Wednesday, November 18, 2009

NYT Thursday 11/19/09 - Men of Letters

This Thursday New York Times crossword is a hybrid of a thematic puzzle and an end-of-week themeless and seemed much more like the latter to solve. With just 70 answers, the grid qualifies for a themeless puzzle, yet has 31 theme squares and still manages to be pangrammatic (every letter is included at least once) with a generous dose of Zs.

I normally start in the NW corner, but found this hard going. Moving down the grid, I made better progress, perhaps because I knew both Fritz Lang and Oliver Stone, which helped tie different sections together. After 16 minutes, I had everything but the NW filled and worried I might get blocked there quite a while, but in the end another 3 minutes was enough.

One reason for the difficulties in the top left is I hadn't come across Costa-Gavras before and, with some of the answers crossing it also unknown to me (Deane and Irv), ultimately had to use my judgment about what was a likely surname for a director.

One wonders if it was the release of W. (pronounced "dub-ya") that inspired the idea: it would have been a whole lot more difficult to come up with symmetrical directors of one-letter movies before 2008. The only other reasonably well-known example I could find is O, directed by the 14-letter Tim Blake Nelson.
Solving time: 19 mins (solo, no solving aids)
Clue of the puzz: 47d Easy A {Breeze on a college campus}

Tyler Hinman and Jeremy Horwitz
Grid art by Sympathy [about the grid colors]


Directors of movies with one-letter titles:
17a Costa-Gavras {"Z" director, 1969}

32a Fritz Lang {"M" director, 1931}

51a Oliver Stone {"W." director, 2008}

Tyler Hinman and Jeremy Horwitz / Will Shortz
15x15 with 28 (12.4%) black squares
70 (average length 5.63)
Theme squares
31 (15.7%)
Scrabble points
341 (average 1.73)
Letters used
New To Me

Riemann sums
6a sigma {Symbol in a Riemann sum}. sigma was a fair bet, as it symbolizes sums in math generally. But what is a Riemann sum? Ah, a means of estimating the total area under a curve by summing the areas of rectangular slices. I learned that technique in school, but I'm not sure I was told about its inventor, Bernhard Riemann (1826–1866).

34a Juárez {El Paso neighbor}. I knew El Paso to be in Texas, so it didn't unduly worry me that the answer appeared to be a Mexican place. El Paso stands on the Rio Grande, which seems to form the whole of the border between Texas and Mexico. Juárez lies the other side of the river and is connected by four road bridges and a rail bridge.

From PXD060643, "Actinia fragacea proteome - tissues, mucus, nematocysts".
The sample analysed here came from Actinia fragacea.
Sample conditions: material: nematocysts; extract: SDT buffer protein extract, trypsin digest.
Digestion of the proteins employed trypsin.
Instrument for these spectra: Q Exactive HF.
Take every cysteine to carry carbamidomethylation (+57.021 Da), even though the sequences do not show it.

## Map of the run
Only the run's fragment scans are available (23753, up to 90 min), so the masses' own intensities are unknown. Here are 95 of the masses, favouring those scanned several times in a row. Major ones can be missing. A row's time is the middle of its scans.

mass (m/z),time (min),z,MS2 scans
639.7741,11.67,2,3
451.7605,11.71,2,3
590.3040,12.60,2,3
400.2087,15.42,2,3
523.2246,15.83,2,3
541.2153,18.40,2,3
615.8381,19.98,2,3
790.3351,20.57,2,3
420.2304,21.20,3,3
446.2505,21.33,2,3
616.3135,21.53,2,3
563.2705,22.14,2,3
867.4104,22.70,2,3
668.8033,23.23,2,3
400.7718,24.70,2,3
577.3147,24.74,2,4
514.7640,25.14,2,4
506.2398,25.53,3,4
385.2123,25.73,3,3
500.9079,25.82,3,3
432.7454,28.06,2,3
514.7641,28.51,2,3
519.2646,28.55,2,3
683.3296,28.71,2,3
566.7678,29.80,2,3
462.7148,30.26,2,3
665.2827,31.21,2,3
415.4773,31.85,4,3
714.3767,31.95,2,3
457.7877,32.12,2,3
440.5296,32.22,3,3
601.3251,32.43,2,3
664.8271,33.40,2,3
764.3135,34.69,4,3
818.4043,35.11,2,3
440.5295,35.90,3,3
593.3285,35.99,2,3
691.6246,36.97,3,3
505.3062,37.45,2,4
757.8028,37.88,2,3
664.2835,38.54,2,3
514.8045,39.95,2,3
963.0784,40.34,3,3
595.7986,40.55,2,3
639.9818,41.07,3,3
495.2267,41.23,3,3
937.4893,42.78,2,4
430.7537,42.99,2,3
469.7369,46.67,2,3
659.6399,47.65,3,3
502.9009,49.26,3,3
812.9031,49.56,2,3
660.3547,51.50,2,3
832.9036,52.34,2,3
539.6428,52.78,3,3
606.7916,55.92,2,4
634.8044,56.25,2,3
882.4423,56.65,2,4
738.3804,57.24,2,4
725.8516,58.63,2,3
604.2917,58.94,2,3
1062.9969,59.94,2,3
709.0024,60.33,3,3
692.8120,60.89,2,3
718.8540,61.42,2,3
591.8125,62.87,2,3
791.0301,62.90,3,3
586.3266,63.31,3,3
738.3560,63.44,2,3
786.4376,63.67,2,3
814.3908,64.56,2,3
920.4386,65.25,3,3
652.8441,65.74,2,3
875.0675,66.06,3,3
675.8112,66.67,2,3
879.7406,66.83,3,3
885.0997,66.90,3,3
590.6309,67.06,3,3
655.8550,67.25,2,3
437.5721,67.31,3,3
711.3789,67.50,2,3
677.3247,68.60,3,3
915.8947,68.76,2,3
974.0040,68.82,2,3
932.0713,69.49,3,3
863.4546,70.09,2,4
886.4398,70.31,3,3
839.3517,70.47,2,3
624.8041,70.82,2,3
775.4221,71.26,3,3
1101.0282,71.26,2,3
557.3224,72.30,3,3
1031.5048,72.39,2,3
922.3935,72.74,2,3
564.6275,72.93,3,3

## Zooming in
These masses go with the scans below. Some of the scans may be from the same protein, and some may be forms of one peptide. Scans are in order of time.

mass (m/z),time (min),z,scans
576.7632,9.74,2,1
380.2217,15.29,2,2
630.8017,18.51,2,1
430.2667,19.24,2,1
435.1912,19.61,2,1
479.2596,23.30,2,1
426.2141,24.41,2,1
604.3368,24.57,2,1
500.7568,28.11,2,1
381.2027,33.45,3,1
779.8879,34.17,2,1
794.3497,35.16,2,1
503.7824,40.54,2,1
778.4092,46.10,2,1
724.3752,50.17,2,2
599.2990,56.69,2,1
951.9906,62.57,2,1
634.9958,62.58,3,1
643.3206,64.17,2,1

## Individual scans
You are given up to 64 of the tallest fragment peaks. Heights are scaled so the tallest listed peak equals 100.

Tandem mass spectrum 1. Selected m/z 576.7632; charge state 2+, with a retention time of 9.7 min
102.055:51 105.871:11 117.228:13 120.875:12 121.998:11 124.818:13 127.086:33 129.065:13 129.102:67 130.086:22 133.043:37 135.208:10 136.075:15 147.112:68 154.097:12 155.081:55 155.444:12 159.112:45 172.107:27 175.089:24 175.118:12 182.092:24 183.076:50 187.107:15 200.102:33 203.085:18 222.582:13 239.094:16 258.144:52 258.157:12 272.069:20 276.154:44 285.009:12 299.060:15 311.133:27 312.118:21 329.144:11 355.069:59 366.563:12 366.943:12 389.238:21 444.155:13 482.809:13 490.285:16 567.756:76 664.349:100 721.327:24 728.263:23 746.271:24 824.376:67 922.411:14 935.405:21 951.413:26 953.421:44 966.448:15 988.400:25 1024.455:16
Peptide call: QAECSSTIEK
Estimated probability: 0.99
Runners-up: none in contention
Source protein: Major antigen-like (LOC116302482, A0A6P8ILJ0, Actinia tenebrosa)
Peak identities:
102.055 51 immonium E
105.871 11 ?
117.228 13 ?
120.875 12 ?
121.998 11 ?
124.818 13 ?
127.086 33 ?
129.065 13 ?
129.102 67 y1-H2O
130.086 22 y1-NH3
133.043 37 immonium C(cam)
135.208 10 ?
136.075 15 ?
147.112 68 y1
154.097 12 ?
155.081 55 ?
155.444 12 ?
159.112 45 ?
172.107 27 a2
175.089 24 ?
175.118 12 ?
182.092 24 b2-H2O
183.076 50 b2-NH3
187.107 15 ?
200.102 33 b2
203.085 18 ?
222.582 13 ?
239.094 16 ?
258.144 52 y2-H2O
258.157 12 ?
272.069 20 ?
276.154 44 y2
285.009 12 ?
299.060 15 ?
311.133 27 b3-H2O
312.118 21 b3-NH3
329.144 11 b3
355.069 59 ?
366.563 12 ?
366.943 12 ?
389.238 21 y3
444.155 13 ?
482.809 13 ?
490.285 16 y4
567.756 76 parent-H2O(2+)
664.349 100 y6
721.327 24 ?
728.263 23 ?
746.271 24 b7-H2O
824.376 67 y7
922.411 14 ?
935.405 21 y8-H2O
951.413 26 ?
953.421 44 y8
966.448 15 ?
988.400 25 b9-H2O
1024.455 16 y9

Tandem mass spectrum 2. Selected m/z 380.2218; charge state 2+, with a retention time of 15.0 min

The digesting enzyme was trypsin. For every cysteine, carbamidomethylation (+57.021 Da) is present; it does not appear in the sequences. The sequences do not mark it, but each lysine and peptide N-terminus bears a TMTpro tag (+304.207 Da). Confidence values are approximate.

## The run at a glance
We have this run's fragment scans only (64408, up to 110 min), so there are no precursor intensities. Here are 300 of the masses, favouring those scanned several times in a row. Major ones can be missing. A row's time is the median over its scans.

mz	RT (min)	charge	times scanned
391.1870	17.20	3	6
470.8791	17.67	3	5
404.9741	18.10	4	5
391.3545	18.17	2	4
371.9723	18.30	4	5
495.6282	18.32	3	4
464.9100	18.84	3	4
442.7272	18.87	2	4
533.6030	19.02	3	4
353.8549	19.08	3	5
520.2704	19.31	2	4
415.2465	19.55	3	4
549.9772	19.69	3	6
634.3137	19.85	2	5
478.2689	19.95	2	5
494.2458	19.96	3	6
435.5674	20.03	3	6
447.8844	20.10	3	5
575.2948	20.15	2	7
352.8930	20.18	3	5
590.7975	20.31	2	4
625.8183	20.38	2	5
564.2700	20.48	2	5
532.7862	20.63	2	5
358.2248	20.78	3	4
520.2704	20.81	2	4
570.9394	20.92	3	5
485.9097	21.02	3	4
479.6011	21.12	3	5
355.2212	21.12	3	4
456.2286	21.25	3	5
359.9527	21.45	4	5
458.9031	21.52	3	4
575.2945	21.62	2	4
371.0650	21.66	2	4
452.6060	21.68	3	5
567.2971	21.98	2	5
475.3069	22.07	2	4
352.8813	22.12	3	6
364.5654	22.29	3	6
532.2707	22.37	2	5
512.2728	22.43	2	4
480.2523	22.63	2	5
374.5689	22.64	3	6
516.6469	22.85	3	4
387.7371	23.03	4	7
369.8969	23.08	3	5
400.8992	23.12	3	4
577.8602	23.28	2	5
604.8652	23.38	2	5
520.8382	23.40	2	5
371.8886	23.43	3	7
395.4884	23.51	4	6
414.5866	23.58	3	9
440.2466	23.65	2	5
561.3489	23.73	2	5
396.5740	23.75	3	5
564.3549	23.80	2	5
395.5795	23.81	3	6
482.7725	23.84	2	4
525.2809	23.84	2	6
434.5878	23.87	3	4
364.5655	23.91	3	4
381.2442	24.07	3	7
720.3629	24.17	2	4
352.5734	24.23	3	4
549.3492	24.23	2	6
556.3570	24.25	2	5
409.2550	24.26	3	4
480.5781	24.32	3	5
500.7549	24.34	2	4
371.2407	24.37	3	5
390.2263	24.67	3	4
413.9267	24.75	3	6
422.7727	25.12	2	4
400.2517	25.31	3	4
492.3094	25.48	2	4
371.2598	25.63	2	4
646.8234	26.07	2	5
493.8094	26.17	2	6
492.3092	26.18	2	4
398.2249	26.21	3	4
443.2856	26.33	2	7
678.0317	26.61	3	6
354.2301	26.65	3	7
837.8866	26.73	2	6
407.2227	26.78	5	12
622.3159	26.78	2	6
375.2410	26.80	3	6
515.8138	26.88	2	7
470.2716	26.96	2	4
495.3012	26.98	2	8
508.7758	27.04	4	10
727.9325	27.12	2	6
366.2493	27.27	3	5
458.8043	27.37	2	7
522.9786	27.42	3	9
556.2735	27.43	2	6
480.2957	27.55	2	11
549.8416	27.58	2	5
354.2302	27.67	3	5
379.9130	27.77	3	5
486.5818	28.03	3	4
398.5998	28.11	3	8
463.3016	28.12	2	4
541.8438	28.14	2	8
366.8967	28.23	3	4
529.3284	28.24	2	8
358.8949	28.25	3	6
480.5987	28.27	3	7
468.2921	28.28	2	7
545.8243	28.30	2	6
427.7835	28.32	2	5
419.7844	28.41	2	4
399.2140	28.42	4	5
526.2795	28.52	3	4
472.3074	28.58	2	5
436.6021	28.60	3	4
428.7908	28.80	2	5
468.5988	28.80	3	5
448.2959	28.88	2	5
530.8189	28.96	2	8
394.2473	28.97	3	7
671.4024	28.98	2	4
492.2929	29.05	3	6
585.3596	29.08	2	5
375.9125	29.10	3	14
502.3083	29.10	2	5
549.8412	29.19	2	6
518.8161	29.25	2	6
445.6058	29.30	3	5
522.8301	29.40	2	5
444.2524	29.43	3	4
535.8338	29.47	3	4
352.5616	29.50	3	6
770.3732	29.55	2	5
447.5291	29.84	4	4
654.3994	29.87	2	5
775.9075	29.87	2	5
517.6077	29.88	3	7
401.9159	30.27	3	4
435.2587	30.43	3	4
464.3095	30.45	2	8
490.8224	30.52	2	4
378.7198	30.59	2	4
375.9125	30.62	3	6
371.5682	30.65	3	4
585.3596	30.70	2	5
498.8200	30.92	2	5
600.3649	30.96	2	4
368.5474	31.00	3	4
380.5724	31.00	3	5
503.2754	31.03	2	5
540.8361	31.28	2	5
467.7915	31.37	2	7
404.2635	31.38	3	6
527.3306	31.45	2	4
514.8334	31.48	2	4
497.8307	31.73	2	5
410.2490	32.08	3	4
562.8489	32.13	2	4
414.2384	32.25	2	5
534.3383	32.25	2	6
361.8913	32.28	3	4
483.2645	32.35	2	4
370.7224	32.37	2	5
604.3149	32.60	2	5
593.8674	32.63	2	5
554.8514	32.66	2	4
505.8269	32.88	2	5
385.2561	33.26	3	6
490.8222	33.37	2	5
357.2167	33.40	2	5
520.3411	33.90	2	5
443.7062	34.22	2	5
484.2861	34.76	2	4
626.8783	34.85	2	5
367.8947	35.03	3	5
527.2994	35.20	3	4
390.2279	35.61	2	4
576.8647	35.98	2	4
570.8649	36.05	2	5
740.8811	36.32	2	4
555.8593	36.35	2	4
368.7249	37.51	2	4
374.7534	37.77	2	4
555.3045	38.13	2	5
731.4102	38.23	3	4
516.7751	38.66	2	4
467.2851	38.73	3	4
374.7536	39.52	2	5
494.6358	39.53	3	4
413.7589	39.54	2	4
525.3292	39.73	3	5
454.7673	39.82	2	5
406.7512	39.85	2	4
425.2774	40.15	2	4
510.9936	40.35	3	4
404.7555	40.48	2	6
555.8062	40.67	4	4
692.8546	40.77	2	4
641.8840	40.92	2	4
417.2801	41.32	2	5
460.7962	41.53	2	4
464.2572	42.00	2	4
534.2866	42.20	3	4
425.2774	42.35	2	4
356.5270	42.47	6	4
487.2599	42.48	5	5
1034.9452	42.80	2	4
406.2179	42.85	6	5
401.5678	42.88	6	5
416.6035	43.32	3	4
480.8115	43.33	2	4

View Larger Map

L'uomo Vogue
42a uomo {Italy's L'___ Vogue magazine}. Not unreasonable that the answer should turn out to be "man" in Italian. L'uomo Vogue is the Italian version of Men's Vogue. In case it should come up, there's also a Vogue Casa and a Bambini Vogue.

46a Neeson {"Taken" star, 2008}. A little surprising to see the word "star" in the clue, given the preceding answer ... not that it helped when solving. Taken is a French action thriller in which Liam Neeson plays a former CIA operative who sets about tracking down his teenage daughter after she is kidnapped by slave traders while traveling in Europe.

55a youth {"___ has no age": Picasso}. youth wasn't the answer I was expecting, as the quotation seems to be stating the obvious. This is another quote where it's hard to track down a citation and hence a context ... it's in neither The Oxford Dictionary of Quotations, nor The Yale Book of Quotations.

Silas Deane House
5d Deane {Silas of the Continental Congress}. Hmm ... don't remember him from 1776 the Musical, my primary source of information on the Continental Congress. Deane, SilasSilas Deane was a delegate from the crazy driver state, and in the Second Continental Congress was sent to France as an ambassador. You can go see his house in Weathersfield, CT.

7d Irv {Hip-hop producer Gotti}. I had to go on instinct here ... what three-letter forenames start IR? Ira and Irv. Gavras looked much more likely than Gaaras, so Irv Gotti it had to be. Irv (born Irving Lorenzo) is the head and founder of The Inc record label. He chose the stage name Irv Gotti by naming himself after John Gotti.